So right now I’m sitting on a plane headed back to São Paulo from Salvador. In the past three weeks I completed a somewhat exhausting series of travels on regional buses, Duke Energy vans, and airplanes. It went something like this: São Paulo -> Chavantes -> São Paulo -> Resende -> Rio -> and now back to São Paulo for my last week in Brazil! Wow, the time goes.
Anyways, with all of this traveling, I came across some interesting tips, shocking observations, and funny experiences.
Domestic flights in Brazil
The first one I’ll tackle is the one that just occurred—domestic flights in Brazil. For anyone who has flown in the United States, they will be shocked at how simple it is to board the plane. It’s almost like getting on a bus, except you have to take a couple minutes to print out your ticket and walk through a metal detector (after three flights now, I have yet to encounter a line). Passengers for flights in the U.S. are subject to much stricter travel regulations (for obvious reasons), and my memories of domestic U.S. flights invoke images of waiting in long lines and in each long line there is always that guy who didn’t shower and an ornery baby. No one has discovered the true cause as to why ornery babies and a singular unbathed man gravitate to ticket and security lines, but they do.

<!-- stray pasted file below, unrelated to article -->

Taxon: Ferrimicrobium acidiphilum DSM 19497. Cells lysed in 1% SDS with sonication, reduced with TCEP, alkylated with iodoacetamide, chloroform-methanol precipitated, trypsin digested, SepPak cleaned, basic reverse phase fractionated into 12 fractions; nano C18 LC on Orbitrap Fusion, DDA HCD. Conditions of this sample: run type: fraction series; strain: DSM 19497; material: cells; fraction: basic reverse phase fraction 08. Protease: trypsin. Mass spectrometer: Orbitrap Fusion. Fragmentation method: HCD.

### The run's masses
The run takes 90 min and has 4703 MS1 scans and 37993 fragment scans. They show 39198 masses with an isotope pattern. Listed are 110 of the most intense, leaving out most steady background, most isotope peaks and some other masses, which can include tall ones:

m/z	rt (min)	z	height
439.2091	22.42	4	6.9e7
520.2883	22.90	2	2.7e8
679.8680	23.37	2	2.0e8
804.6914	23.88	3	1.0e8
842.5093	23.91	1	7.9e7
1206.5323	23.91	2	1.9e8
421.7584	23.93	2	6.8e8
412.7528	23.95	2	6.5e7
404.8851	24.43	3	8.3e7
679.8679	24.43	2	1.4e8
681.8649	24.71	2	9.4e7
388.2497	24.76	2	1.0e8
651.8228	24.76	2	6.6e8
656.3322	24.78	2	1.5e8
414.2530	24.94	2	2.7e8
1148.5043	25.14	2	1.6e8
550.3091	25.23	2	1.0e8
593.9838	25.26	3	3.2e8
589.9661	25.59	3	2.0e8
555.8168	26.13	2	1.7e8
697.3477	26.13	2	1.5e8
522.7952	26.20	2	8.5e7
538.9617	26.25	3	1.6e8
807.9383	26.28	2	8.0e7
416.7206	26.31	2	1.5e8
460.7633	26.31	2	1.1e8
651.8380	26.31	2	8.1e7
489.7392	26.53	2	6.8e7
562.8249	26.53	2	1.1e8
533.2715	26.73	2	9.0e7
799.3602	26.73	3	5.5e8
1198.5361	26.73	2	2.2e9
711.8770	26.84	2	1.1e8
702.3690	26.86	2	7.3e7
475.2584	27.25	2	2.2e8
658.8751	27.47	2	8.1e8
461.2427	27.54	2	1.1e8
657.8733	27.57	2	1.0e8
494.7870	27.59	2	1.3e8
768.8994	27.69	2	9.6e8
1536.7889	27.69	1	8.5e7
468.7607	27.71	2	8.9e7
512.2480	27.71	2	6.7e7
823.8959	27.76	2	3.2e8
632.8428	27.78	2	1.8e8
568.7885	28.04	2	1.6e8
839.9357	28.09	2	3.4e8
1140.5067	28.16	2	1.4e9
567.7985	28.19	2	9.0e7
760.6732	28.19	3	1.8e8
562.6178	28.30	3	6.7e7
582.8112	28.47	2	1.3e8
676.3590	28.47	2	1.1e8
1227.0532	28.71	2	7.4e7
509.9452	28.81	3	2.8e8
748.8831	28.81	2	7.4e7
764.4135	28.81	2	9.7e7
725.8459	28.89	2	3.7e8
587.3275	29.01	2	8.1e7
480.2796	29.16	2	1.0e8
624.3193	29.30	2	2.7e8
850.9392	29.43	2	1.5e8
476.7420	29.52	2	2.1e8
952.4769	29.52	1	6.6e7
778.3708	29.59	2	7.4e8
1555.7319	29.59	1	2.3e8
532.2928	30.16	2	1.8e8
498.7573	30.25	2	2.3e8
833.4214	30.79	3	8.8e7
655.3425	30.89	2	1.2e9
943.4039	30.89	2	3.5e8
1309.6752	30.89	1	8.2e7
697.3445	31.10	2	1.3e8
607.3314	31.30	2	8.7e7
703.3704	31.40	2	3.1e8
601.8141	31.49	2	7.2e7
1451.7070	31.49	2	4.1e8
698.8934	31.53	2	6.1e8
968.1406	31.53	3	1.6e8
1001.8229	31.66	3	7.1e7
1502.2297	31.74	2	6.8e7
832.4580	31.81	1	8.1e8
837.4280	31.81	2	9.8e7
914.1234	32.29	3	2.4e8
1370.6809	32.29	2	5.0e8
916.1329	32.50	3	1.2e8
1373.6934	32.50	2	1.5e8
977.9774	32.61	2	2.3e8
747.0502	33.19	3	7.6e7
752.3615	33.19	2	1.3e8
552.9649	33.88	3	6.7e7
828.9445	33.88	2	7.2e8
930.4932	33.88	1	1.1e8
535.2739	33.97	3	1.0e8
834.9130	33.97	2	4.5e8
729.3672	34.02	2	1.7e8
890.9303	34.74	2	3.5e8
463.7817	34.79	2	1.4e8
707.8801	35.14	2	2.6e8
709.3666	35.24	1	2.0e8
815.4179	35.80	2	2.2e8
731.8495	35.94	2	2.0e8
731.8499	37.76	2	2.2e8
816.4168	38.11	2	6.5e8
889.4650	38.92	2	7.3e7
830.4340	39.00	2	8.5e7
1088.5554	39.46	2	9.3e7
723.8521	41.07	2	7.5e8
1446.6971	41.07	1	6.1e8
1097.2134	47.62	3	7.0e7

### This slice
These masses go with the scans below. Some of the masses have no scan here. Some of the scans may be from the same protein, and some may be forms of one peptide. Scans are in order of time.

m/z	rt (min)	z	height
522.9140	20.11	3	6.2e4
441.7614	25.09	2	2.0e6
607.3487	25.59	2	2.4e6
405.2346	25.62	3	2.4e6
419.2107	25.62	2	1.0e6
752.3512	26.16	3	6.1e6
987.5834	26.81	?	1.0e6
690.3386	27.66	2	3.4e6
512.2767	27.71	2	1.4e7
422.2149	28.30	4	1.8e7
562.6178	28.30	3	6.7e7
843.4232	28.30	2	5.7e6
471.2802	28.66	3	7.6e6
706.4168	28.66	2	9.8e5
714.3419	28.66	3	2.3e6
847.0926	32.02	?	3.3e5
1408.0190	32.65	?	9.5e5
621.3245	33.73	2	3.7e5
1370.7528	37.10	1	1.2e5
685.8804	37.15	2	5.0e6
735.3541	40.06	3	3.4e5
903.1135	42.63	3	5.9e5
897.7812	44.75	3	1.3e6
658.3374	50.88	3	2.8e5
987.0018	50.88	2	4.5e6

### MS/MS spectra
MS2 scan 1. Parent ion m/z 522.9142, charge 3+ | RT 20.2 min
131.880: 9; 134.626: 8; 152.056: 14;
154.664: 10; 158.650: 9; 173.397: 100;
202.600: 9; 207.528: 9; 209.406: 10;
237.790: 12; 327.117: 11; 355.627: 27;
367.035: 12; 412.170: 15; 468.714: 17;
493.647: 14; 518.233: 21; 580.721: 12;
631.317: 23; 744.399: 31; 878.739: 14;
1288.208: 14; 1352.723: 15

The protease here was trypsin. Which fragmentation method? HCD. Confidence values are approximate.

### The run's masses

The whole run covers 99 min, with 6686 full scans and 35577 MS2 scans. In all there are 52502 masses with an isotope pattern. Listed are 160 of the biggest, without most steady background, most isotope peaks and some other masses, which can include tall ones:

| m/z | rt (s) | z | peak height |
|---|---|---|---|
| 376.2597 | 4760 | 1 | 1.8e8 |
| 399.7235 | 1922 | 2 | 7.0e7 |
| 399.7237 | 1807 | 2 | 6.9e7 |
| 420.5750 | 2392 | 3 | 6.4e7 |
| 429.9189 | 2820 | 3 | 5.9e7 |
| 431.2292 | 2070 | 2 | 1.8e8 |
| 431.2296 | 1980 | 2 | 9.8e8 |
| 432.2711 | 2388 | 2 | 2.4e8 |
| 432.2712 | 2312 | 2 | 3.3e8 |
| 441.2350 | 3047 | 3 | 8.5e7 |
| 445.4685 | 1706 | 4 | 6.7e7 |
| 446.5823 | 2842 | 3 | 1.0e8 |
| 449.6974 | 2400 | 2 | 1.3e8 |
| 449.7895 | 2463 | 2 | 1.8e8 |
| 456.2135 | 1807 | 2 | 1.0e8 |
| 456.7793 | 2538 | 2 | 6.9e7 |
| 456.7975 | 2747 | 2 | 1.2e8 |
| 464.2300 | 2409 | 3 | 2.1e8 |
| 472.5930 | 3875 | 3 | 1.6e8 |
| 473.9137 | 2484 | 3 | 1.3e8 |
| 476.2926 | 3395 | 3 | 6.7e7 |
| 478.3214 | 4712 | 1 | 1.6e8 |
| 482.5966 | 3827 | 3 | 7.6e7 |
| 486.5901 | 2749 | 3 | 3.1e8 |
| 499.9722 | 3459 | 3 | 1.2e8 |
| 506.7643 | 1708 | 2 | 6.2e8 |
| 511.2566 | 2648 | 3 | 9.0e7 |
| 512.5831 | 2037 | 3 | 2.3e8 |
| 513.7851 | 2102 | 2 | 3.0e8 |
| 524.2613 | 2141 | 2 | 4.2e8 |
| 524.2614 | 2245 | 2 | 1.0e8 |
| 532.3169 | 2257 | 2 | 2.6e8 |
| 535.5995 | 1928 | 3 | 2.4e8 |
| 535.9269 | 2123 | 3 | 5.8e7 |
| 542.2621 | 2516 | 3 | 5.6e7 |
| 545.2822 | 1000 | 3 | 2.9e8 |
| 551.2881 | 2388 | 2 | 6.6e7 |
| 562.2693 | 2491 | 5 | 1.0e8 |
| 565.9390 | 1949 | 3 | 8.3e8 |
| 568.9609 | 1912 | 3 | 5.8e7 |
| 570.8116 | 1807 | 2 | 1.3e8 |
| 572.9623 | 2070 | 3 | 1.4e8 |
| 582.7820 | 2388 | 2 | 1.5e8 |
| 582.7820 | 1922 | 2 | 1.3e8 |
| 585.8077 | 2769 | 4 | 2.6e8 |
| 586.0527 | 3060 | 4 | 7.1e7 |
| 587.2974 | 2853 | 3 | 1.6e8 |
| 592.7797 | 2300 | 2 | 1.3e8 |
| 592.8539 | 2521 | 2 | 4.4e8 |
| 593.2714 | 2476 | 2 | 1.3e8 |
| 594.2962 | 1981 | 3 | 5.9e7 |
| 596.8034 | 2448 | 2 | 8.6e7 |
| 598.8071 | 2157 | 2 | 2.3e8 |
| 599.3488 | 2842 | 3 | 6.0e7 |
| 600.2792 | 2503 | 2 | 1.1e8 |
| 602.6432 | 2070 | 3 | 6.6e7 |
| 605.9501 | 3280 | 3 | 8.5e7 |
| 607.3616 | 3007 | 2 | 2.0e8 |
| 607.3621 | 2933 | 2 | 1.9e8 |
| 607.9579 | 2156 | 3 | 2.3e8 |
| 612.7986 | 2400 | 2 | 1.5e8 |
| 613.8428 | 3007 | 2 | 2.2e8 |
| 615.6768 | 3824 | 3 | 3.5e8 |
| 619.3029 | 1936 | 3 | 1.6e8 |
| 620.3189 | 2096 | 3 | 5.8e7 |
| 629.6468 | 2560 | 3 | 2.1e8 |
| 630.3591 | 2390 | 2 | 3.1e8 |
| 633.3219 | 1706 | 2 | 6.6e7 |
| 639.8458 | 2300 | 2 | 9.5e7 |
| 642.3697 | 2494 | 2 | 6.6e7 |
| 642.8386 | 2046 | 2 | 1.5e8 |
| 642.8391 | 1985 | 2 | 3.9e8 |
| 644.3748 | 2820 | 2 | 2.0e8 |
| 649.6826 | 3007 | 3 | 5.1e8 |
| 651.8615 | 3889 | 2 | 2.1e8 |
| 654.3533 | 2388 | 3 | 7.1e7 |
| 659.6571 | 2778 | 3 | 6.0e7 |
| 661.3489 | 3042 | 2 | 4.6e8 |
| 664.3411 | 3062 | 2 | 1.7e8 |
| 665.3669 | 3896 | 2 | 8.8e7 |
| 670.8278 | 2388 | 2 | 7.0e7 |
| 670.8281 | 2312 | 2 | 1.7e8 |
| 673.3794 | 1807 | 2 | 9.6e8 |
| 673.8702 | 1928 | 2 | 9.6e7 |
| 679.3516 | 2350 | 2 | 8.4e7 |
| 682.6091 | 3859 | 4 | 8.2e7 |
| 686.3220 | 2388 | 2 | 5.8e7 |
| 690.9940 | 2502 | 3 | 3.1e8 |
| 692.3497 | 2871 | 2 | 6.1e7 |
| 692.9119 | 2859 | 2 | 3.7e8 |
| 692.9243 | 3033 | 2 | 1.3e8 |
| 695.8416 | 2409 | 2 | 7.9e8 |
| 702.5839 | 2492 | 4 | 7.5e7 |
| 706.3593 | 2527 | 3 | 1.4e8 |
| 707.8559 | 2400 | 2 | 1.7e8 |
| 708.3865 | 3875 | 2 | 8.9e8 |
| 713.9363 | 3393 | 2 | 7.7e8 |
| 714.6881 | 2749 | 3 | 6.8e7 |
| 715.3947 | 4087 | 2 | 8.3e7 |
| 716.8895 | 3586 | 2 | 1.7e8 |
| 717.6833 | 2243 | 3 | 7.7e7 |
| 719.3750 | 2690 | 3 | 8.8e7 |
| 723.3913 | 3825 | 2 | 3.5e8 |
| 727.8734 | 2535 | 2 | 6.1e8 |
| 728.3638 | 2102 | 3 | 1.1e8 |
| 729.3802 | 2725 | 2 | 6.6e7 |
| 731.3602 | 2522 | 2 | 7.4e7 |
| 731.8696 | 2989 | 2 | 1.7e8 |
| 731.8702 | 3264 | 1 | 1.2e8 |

The ease of boarding played much to my advantage today, because another surprising incident that occurred today. In Salvador, there was recently an hour time change to account for the summer time. I was well aware of this, however it never occurred to me that this would affect the departure time of my flight. There is something terribly, terribly wrong with having a flight confirmation physically printed out in your hand with a departure time of “10:33” listed, and then to find out that due to the summertime change, the flight actually departs at 9:33, and will be boarding in two minutes. Fortunately, it only takes two minutes to walk through the metal detector.
Another observation that occurred to me was the hidden advantage of the automated check-in process versus talking to someone at the desk. Maybe I have just been lucky, but it seems to me that nobody seems to care about luggage requirements except for the person at the desk (who can easily be avoided via the automated check-in process). Unfortunately, because of my accidental late arrival to the airport, I ended up dealing with this guy anyway.
Why buses are terrifying